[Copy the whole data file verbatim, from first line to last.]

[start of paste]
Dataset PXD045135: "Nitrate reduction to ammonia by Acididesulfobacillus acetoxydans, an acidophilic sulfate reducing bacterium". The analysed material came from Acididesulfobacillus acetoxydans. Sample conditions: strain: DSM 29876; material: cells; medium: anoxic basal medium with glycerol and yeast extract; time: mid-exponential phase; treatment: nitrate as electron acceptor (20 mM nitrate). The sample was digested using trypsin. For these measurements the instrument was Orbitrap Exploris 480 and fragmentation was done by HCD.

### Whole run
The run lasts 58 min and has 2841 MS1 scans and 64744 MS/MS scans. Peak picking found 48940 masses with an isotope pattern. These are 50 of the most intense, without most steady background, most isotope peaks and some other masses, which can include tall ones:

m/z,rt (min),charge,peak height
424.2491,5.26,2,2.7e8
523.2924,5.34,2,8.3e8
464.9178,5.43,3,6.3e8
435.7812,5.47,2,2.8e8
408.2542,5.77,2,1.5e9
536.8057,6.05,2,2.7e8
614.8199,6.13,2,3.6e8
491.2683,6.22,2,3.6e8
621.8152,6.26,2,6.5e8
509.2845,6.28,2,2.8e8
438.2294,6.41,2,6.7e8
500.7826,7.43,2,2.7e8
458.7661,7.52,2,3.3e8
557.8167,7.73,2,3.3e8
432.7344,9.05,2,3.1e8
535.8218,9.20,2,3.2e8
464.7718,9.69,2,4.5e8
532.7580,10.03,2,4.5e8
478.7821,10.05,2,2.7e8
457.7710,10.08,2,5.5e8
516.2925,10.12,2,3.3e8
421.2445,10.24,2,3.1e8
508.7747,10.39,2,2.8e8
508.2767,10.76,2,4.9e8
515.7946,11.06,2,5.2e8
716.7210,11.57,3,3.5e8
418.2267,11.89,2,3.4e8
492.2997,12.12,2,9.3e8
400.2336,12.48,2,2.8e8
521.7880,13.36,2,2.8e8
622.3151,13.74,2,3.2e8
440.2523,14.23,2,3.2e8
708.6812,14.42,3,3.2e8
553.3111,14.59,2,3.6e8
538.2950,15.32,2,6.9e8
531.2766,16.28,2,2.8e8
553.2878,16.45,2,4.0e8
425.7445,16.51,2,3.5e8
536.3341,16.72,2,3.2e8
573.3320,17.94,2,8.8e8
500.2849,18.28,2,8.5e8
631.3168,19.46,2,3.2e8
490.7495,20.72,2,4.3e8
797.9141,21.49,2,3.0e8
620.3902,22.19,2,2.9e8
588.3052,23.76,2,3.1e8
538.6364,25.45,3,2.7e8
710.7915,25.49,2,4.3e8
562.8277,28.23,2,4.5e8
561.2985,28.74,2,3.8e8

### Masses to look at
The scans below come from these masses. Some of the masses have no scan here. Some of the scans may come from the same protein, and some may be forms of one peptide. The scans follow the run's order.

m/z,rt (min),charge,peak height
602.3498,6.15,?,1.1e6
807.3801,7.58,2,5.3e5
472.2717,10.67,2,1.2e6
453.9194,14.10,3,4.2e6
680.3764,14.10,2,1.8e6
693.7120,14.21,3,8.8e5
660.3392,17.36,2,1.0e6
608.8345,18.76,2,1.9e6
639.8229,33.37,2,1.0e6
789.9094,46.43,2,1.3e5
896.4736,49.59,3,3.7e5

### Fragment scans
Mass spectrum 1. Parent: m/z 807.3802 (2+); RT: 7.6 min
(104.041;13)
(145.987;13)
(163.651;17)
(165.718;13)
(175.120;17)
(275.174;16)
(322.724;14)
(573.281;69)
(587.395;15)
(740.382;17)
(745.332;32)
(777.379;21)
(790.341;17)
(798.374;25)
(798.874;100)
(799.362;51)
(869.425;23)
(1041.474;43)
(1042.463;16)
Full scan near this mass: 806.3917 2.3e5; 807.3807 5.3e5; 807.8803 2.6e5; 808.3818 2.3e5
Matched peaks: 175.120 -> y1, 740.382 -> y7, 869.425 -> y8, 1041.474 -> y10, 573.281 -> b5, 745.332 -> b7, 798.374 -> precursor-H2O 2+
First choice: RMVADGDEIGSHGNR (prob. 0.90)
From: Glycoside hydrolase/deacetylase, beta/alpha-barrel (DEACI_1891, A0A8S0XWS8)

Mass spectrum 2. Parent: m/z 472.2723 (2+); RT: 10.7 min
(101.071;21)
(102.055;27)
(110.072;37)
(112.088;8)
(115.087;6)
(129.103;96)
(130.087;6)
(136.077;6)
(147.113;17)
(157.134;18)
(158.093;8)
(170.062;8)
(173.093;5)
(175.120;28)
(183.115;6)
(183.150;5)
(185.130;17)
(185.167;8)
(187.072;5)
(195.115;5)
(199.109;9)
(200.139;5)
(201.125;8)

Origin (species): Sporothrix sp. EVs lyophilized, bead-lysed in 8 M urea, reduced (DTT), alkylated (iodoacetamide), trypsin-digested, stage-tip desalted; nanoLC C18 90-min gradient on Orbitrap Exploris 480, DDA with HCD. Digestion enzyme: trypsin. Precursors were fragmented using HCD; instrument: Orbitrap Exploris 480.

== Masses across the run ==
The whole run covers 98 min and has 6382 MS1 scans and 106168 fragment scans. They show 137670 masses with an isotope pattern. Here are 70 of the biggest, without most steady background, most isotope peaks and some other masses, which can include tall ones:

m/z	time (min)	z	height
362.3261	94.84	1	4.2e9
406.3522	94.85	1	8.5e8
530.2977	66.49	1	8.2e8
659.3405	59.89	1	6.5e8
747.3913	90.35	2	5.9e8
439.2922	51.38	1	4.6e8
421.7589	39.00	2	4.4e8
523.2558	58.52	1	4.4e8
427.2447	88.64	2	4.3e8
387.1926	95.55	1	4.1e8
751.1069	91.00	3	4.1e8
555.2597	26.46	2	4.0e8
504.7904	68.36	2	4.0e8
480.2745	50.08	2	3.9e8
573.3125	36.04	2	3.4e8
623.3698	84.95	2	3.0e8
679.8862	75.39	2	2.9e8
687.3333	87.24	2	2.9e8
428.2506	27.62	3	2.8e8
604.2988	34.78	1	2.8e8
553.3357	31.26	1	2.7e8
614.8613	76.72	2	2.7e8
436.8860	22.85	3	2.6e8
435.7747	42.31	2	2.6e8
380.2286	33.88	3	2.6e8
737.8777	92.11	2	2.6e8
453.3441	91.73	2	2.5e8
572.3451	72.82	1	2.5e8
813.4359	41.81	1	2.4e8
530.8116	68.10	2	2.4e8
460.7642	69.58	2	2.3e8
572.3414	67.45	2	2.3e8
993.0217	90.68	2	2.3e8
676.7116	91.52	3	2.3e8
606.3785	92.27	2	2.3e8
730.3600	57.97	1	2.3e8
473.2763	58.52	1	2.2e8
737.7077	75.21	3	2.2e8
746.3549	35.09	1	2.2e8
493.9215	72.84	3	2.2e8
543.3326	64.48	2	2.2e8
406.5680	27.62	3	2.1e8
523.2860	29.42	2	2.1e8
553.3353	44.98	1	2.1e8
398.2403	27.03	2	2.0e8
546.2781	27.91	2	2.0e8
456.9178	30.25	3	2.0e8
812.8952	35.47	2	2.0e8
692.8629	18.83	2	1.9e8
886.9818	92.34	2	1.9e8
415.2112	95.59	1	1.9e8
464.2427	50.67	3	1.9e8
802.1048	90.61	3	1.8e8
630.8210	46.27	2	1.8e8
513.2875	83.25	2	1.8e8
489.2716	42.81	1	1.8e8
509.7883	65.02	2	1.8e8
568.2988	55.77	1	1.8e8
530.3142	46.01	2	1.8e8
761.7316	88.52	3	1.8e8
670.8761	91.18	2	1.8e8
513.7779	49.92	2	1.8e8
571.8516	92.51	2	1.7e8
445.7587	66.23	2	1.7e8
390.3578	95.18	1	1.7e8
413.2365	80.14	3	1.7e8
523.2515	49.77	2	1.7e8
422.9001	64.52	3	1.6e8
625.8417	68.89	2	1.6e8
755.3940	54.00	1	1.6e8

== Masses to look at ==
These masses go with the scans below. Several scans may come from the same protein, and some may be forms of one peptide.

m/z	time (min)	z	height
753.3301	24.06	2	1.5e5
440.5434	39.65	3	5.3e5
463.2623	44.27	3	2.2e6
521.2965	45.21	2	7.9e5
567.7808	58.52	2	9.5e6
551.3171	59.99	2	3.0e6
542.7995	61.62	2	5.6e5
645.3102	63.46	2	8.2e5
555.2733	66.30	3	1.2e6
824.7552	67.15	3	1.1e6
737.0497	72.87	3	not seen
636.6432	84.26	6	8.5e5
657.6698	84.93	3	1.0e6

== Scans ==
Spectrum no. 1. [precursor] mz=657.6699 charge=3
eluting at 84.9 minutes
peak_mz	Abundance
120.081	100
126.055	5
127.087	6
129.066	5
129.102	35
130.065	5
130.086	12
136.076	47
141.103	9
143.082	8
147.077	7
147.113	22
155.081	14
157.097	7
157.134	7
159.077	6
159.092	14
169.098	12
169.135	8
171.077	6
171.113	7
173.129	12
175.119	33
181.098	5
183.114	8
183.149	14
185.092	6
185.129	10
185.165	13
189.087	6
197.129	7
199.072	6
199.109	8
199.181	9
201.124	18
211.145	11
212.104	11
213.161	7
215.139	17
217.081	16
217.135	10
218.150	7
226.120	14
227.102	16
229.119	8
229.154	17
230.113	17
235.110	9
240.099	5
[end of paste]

Dataset PXD045135: "Nitrate reduction to ammonia by Acididesulfobacillus acetoxydans, an acidophilic sulfate reducing bacterium". The analysed material came from Acididesulfobacillus acetoxydans. Sample conditions: strain: DSM 29876; material: cells; medium: anoxic basal medium with glycerol and yeast extract; time: mid-exponential phase; treatment: nitrate as electron acceptor (20 mM nitrate). The sample was digested using trypsin. For these measurements the instrument was Orbitrap Exploris 480 and fragmentation was done by HCD.

### Whole run
The run lasts 58 min and has 2841 MS1 scans and 64744 MS/MS scans. Peak picking found 48940 masses with an isotope pattern. These are 50 of the most intense, without most steady background, most isotope peaks and some other masses, which can include tall ones:

m/z,rt (min),charge,peak height
424.2491,5.26,2,2.7e8
523.2924,5.34,2,8.3e8
464.9178,5.43,3,6.3e8
435.7812,5.47,2,2.8e8
408.2542,5.77,2,1.5e9
536.8057,6.05,2,2.7e8
614.8199,6.13,2,3.6e8
491.2683,6.22,2,3.6e8
621.8152,6.26,2,6.5e8
509.2845,6.28,2,2.8e8
438.2294,6.41,2,6.7e8
500.7826,7.43,2,2.7e8
458.7661,7.52,2,3.3e8
557.8167,7.73,2,3.3e8
432.7344,9.05,2,3.1e8
535.8218,9.20,2,3.2e8
464.7718,9.69,2,4.5e8
532.7580,10.03,2,4.5e8
478.7821,10.05,2,2.7e8
457.7710,10.08,2,5.5e8
516.2925,10.12,2,3.3e8
421.2445,10.24,2,3.1e8
508.7747,10.39,2,2.8e8
508.2767,10.76,2,4.9e8
515.7946,11.06,2,5.2e8
716.7210,11.57,3,3.5e8
418.2267,11.89,2,3.4e8
492.2997,12.12,2,9.3e8
400.2336,12.48,2,2.8e8
521.7880,13.36,2,2.8e8
622.3151,13.74,2,3.2e8
440.2523,14.23,2,3.2e8
708.6812,14.42,3,3.2e8
553.3111,14.59,2,3.6e8
538.2950,15.32,2,6.9e8
531.2766,16.28,2,2.8e8
553.2878,16.45,2,4.0e8
425.7445,16.51,2,3.5e8
536.3341,16.72,2,3.2e8
573.3320,17.94,2,8.8e8
500.2849,18.28,2,8.5e8
631.3168,19.46,2,3.2e8
490.7495,20.72,2,4.3e8
797.9141,21.49,2,3.0e8
620.3902,22.19,2,2.9e8
588.3052,23.76,2,3.1e8
538.6364,25.45,3,2.7e8
710.7915,25.49,2,4.3e8
562.8277,28.23,2,4.5e8
561.2985,28.74,2,3.8e8

### Masses to look at
The scans below come from these masses. Some of the masses have no scan here. Some of the scans may come from the same protein, and some may be forms of one peptide. The scans follow the run's order.

m/z,rt (min),charge,peak height
602.3498,6.15,?,1.1e6
807.3801,7.58,2,5.3e5
472.2717,10.67,2,1.2e6
453.9194,14.10,3,4.2e6
680.3764,14.10,2,1.8e6
693.7120,14.21,3,8.8e5
660.3392,17.36,2,1.0e6
608.8345,18.76,2,1.9e6
639.8229,33.37,2,1.0e6
789.9094,46.43,2,1.3e5
896.4736,49.59,3,3.7e5

### Fragment scans
Mass spectrum 1. Parent: m/z 807.3802 (2+); RT: 7.6 min
(104.041;13)
(145.987;13)
(163.651;17)
(165.718;13)
(175.120;17)
(275.174;16)
(322.724;14)
(573.281;69)
(587.395;15)
(740.382;17)
(745.332;32)
(777.379;21)
(790.341;17)
(798.374;25)
(798.874;100)
(799.362;51)
(869.425;23)
(1041.474;43)
(1042.463;16)
Full scan near this mass: 806.3917 2.3e5; 807.3807 5.3e5; 807.8803 2.6e5; 808.3818 2.3e5
Matched peaks: 175.120 -> y1, 740.382 -> y7, 869.425 -> y8, 1041.474 -> y10, 573.281 -> b5, 745.332 -> b7, 798.374 -> precursor-H2O 2+
First choice: RMVADGDEIGSHGNR (prob. 0.90)
From: Glycoside hydrolase/deacetylase, beta/alpha-barrel (DEACI_1891, A0A8S0XWS8)

Mass spectrum 2. Parent: m/z 472.2723 (2+); RT: 10.7 min
(101.071;21)
(102.055;27)
(110.072;37)
(112.088;8)
(115.087;6)
(129.103;96)
(130.087;6)
(136.077;6)
(147.113;17)
(157.134;18)
(158.093;8)
(170.062;8)
(173.093;5)
(175.120;28)
(183.115;6)
(183.150;5)
(185.130;17)
(185.167;8)
(187.072;5)
(195.115;5)
(199.109;9)
(200.139;5)
(201.125;8)

Origin (species): Sporothrix sp. EVs lyophilized, bead-lysed in 8 M urea, reduced (DTT), alkylated (iodoacetamide), trypsin-digested, stage-tip desalted; nanoLC C18 90-min gradient on Orbitrap Exploris 480, DDA with HCD. Digestion enzyme: trypsin. Precursors were fragmented using HCD; instrument: Orbitrap Exploris 480.

== Masses across the run ==
The whole run covers 98 min and has 6382 MS1 scans and 106168 fragment scans. They show 137670 masses with an isotope pattern. Here are 70 of the biggest, without most steady background, most isotope peaks and some other masses, which can include tall ones:

m/z	time (min)	z	height
362.3261	94.84	1	4.2e9
406.3522	94.85	1	8.5e8
530.2977	66.49	1	8.2e8
659.3405	59.89	1	6.5e8
747.3913	90.35	2	5.9e8
439.2922	51.38	1	4.6e8
421.7589	39.00	2	4.4e8
523.2558	58.52	1	4.4e8
427.2447	88.64	2	4.3e8
387.1926	95.55	1	4.1e8
751.1069	91.00	3	4.1e8
555.2597	26.46	2	4.0e8
504.7904	68.36	2	4.0e8
480.2745	50.08	2	3.9e8
573.3125	36.04	2	3.4e8
623.3698	84.95	2	3.0e8
679.8862	75.39	2	2.9e8
687.3333	87.24	2	2.9e8
428.2506	27.62	3	2.8e8
604.2988	34.78	1	2.8e8
553.3357	31.26	1	2.7e8
614.8613	76.72	2	2.7e8
436.8860	22.85	3	2.6e8
435.7747	42.31	2	2.6e8
380.2286	33.88	3	2.6e8
737.8777	92.11	2	2.6e8
453.3441	91.73	2	2.5e8
572.3451	72.82	1	2.5e8
813.4359	41.81	1	2.4e8
530.8116	68.10	2	2.4e8
460.7642	69.58	2	2.3e8
572.3414	67.45	2	2.3e8
993.0217	90.68	2	2.3e8
676.7116	91.52	3	2.3e8
606.3785	92.27	2	2.3e8
730.3600	57.97	1	2.3e8
473.2763	58.52	1	2.2e8
737.7077	75.21	3	2.2e8
746.3549	35.09	1	2.2e8
493.9215	72.84	3	2.2e8
543.3326	64.48	2	2.2e8
406.5680	27.62	3	2.1e8
523.2860	29.42	2	2.1e8
553.3353	44.98	1	2.1e8
398.2403	27.03	2	2.0e8
546.2781	27.91	2	2.0e8
456.9178	30.25	3	2.0e8
812.8952	35.47	2	2.0e8
692.8629	18.83	2	1.9e8
886.9818	92.34	2	1.9e8
415.2112	95.59	1	1.9e8
464.2427	50.67	3	1.9e8
802.1048	90.61	3	1.8e8
630.8210	46.27	2	1.8e8
513.2875	83.25	2	1.8e8
489.2716	42.81	1	1.8e8
509.7883	65.02	2	1.8e8
568.2988	55.77	1	1.8e8
530.3142	46.01	2	1.8e8
761.7316	88.52	3	1.8e8
670.8761	91.18	2	1.8e8
513.7779	49.92	2	1.8e8
571.8516	92.51	2	1.7e8
445.7587	66.23	2	1.7e8
390.3578	95.18	1	1.7e8
413.2365	80.14	3	1.7e8
523.2515	49.77	2	1.7e8
422.9001	64.52	3	1.6e8
625.8417	68.89	2	1.6e8
755.3940	54.00	1	1.6e8

== Masses to look at ==
These masses go with the scans below. Several scans may come from the same protein, and some may be forms of one peptide.

m/z	time (min)	z	height
753.3301	24.06	2	1.5e5
440.5434	39.65	3	5.3e5
463.2623	44.27	3	2.2e6
521.2965	45.21	2	7.9e5
567.7808	58.52	2	9.5e6
551.3171	59.99	2	3.0e6
542.7995	61.62	2	5.6e5
645.3102	63.46	2	8.2e5
555.2733	66.30	3	1.2e6
824.7552	67.15	3	1.1e6
737.0497	72.87	3	not seen
636.6432	84.26	6	8.5e5
657.6698	84.93	3	1.0e6

== Scans ==
Spectrum no. 1. [precursor] mz=657.6699 charge=3
eluting at 84.9 minutes
peak_mz	Abundance
120.081	100
126.055	5
127.087	6
129.066	5
129.102	35
130.065	5
130.086	12
136.076	47
141.103	9
143.082	8
147.077	7
147.113	22
155.081	14
157.097	7
157.134	7
159.077	6
159.092	14
169.098	12
169.135	8
171.077	6
171.113	7
173.129	12
175.119	33
181.098	5
183.114	8
183.149	14
185.092	6
185.129	10
185.165	13
189.087	6
197.129	7
199.072	6
199.109	8
199.181	9
201.124	18
211.145	11
212.104	11
213.161	7
215.139	17
217.081	16
217.135	10
218.150	7
226.120	14
227.102	16
229.119	8
229.154	17
230.113	17
235.110	9
240.099	5